Did you just KNOW something was For. You,

In 1975, I read a synopsis of ‘Tommy’ by the Who, and I just KNEW I had to have it. I worked at a movie theater, and on my break ( in the winter at night) I crossed a 4 lane road to go to the K-Mart and buy that album…Years later, I saw a synopsis of ‘Lost’ in tv guide, and I just knew I would have to watch that! It was like some voice 'o god came down from above. I just knew.

Welcome to Night Vale. I think I heard about it when one of the creators or maybe the main actor was on Wait Wait Don’t Tell Me or possibly Ask Me Another. They gave a sort of brief synopsis of it and I knew it was basically made for me. It’s weird and wonderful and surreal and funny, dark (but not too dark) and fantastic, and wonderfully nerdy. I love it so much.

Hunger Games was another- I hadn’t been regularly reading for pleasure for a few years when it came out (depression, y’all. Takes away the things you enjoyed. I don’t recommend it.), so I hadn’t read the books. When I saw the previews, I made plans to see it ASAP. And as soon as I saw it, I went out and got all three books and read them back-to-back. And then kept reading.

Which brings me to Discworld. Which may not actually count here. Because it took at least until I had started my first book to know. But once I did, reading the rest was a foregone conclusion. It was like they were written just for me.

I hadn’t finished the first paragraph of the blurb on the dust jacket sleeve but I already knew I was going to love The Hitchhiker’s Guide to the Galaxy.

I watched them set the album on the shelf, picked one up and instantly knew that Stormtroopers of Death’s Speak English or Die would be something seminal.

I read an excerpt of the first Discworld novel Colour Of Magic in a magazine, when I was 17, and instantly knew I was going to buy that book immediately. Which I did, and every single one after as soon as they were published in paperback.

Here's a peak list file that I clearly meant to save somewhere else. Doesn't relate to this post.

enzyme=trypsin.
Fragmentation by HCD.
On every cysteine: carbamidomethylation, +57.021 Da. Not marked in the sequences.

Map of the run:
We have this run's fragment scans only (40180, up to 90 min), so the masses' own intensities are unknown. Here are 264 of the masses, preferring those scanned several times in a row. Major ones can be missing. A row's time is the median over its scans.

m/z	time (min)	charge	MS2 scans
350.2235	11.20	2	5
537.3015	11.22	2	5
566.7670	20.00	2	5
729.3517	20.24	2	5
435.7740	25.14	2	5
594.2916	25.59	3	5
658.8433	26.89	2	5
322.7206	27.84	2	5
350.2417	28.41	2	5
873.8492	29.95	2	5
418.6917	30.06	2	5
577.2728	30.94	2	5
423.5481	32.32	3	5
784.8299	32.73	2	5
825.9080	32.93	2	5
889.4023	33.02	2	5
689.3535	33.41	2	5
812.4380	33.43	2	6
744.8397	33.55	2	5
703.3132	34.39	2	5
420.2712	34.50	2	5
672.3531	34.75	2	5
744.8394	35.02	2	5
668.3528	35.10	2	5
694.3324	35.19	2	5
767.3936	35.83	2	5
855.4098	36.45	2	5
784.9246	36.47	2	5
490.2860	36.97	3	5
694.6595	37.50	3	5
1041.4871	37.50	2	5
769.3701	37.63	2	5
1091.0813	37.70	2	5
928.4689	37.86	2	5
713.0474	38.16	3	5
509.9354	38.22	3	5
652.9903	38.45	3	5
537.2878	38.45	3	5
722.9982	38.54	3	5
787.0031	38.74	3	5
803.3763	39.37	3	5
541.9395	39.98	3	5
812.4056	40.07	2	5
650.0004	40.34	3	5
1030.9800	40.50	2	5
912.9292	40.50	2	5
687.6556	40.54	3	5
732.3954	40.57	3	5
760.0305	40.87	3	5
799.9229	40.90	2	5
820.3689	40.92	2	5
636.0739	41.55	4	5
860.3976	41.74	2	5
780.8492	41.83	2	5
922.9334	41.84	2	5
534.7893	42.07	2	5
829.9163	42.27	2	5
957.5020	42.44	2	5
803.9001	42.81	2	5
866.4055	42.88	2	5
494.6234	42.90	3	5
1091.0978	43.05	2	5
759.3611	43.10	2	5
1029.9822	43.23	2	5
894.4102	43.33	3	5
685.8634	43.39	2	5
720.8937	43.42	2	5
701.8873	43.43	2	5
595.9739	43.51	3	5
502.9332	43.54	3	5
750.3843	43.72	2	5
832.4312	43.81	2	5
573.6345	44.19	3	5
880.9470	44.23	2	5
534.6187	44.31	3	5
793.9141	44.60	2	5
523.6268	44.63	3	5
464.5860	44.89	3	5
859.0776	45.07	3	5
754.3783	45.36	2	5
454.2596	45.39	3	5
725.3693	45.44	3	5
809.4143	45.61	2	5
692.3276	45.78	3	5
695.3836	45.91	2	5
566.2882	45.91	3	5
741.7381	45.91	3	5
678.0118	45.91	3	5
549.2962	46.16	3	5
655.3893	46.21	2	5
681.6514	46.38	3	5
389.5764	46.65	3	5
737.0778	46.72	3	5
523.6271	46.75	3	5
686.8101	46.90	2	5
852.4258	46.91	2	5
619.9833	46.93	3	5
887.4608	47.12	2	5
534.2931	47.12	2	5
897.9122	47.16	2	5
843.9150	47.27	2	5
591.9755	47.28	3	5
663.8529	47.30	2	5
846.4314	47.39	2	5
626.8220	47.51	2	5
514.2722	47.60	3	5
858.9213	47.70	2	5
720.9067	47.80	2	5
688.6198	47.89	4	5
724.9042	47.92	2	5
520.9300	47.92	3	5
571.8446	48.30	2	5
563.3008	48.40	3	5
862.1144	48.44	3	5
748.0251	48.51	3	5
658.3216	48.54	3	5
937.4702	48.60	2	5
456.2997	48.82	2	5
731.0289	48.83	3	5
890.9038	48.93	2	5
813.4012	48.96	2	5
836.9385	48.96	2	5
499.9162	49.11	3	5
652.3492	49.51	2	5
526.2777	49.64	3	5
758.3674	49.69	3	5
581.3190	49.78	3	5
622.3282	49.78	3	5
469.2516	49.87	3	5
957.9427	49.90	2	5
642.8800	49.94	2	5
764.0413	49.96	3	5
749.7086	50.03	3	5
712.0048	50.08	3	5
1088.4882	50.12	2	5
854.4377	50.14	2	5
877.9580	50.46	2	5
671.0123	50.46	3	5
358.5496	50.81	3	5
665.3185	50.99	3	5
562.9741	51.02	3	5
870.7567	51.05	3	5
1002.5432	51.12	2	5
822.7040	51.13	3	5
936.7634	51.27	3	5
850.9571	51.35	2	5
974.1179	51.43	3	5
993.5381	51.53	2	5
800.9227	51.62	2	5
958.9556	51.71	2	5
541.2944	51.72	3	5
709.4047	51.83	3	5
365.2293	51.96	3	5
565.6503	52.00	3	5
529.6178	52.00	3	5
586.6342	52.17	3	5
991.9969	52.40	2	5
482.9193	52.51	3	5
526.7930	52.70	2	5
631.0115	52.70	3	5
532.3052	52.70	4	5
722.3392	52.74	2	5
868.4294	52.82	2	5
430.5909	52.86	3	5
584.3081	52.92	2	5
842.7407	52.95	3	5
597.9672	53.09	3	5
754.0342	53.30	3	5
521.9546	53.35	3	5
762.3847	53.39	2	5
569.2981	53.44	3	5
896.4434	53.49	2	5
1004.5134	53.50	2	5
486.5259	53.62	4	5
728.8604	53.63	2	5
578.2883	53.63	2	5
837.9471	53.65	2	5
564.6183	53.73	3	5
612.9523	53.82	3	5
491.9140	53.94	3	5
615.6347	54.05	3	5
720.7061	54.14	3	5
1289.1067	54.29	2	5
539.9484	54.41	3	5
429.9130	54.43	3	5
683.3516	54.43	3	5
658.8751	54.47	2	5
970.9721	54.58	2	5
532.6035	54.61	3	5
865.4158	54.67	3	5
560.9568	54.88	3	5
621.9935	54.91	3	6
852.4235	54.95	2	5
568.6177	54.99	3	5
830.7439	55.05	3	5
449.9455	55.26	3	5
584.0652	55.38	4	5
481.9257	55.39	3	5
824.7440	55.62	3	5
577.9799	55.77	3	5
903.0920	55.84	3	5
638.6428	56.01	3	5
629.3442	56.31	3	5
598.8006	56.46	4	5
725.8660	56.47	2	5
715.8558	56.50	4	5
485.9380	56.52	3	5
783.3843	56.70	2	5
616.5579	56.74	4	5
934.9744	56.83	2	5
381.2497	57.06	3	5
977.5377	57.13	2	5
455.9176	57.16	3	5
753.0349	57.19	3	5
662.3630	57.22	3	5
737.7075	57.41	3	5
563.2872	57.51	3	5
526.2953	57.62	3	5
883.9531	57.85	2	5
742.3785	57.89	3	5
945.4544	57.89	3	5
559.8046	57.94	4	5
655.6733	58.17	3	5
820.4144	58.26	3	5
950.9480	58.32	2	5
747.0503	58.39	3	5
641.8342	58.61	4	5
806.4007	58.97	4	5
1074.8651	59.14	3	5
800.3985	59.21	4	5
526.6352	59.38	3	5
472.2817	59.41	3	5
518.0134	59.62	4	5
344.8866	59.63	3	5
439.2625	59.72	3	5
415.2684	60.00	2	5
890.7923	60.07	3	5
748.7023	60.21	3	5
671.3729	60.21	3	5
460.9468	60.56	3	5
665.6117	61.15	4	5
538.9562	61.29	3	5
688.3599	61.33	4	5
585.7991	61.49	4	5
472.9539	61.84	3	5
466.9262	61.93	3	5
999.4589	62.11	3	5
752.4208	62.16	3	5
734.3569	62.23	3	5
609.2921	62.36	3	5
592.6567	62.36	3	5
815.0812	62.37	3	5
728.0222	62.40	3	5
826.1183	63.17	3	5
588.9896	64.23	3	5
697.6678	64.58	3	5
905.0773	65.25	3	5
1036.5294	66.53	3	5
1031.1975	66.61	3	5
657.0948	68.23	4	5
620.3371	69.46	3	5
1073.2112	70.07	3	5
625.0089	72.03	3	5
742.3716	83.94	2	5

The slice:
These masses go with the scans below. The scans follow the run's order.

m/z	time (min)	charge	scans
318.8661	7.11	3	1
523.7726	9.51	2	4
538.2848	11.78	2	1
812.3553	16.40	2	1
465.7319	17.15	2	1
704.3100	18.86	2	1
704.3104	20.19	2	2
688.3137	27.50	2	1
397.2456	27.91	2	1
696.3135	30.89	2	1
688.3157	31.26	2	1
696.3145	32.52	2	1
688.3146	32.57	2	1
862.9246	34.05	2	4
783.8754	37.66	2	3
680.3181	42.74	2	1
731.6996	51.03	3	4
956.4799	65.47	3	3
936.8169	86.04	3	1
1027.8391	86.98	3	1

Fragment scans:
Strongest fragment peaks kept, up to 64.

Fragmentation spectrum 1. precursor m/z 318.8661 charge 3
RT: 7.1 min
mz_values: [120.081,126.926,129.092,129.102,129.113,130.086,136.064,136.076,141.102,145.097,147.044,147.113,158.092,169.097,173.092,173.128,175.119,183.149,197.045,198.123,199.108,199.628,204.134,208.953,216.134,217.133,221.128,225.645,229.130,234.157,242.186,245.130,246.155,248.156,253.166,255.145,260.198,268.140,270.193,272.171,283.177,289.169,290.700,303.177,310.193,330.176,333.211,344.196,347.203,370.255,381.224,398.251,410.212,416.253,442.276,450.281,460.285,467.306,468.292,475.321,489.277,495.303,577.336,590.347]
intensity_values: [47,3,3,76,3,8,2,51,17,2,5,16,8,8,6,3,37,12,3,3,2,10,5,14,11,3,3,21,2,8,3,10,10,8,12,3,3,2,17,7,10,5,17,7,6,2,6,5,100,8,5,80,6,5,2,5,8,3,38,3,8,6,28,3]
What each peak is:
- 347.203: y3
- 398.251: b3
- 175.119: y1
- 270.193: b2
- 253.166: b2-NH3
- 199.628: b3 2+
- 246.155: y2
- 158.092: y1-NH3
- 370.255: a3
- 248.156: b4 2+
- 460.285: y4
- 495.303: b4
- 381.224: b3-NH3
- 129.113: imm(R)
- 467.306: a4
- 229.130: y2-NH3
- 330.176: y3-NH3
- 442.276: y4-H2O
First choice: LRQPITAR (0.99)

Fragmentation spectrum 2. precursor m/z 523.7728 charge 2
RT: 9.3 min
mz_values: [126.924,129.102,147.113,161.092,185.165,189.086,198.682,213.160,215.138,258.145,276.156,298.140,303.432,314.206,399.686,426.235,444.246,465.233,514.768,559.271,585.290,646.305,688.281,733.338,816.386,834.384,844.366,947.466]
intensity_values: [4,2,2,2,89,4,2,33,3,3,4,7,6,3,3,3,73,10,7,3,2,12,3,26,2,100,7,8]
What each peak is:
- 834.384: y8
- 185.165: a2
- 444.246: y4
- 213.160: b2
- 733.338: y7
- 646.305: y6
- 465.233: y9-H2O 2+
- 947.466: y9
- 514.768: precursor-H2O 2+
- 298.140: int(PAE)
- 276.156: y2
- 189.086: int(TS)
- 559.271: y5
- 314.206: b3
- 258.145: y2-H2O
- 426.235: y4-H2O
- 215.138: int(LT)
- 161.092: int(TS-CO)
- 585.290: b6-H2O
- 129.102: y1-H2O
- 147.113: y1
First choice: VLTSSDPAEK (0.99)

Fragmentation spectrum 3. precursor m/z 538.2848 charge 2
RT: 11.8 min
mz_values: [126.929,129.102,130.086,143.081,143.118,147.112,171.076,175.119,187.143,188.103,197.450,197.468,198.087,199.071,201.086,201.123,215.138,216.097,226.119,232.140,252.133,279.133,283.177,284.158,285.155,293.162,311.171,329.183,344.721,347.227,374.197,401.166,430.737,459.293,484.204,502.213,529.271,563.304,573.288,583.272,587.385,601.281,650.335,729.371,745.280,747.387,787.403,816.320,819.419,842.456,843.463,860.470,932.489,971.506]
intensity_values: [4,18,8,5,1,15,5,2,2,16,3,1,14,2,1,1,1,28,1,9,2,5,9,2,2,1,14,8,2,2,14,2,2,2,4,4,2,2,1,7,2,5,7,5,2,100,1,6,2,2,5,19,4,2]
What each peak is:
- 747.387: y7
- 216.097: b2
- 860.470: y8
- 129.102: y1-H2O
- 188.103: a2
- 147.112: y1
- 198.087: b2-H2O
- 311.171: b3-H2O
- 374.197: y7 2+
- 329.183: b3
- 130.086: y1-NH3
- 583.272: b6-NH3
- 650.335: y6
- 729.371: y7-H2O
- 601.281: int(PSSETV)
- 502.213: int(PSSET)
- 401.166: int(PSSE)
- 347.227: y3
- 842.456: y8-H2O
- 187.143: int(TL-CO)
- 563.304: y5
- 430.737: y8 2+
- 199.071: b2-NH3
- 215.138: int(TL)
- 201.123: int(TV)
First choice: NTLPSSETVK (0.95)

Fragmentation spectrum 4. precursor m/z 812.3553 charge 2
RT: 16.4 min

My 2014 Juke. I was emergency car hunting in October - got T-boned - and ran across it. I kept thinking nah… then said what the hell and booked a test drive. It’s definitely me.

The trailer for “A Quiet Place”. I don’t generally watch horror movies, but I knew that one would be for me. Then I watched the movie, and was absolutely delighted.

Dungeons and Dragons. I was so bored with card games and board games and even the nascent video games of that era. Then along comes this thing with no explicit goal, no set cast of characters, no unending repetition of challenges. Yeah, that’s for me.

Later on, I learned that Stephen King and Peter Straub had teamed up to write a book, The Talisman. I couldn’t get to the book store fast enough. I think I even took off work early.

What We Do in the Shadows - I accidentally came across the movie on Amazon Prime. I’d never heard of it until then. I loved it. Then lo and behold the TV series arrived. I was really surprised because I assumed the movie was pretty obscure. When I watch the series’ episodes, I am smiling (or laughing) through the entire show.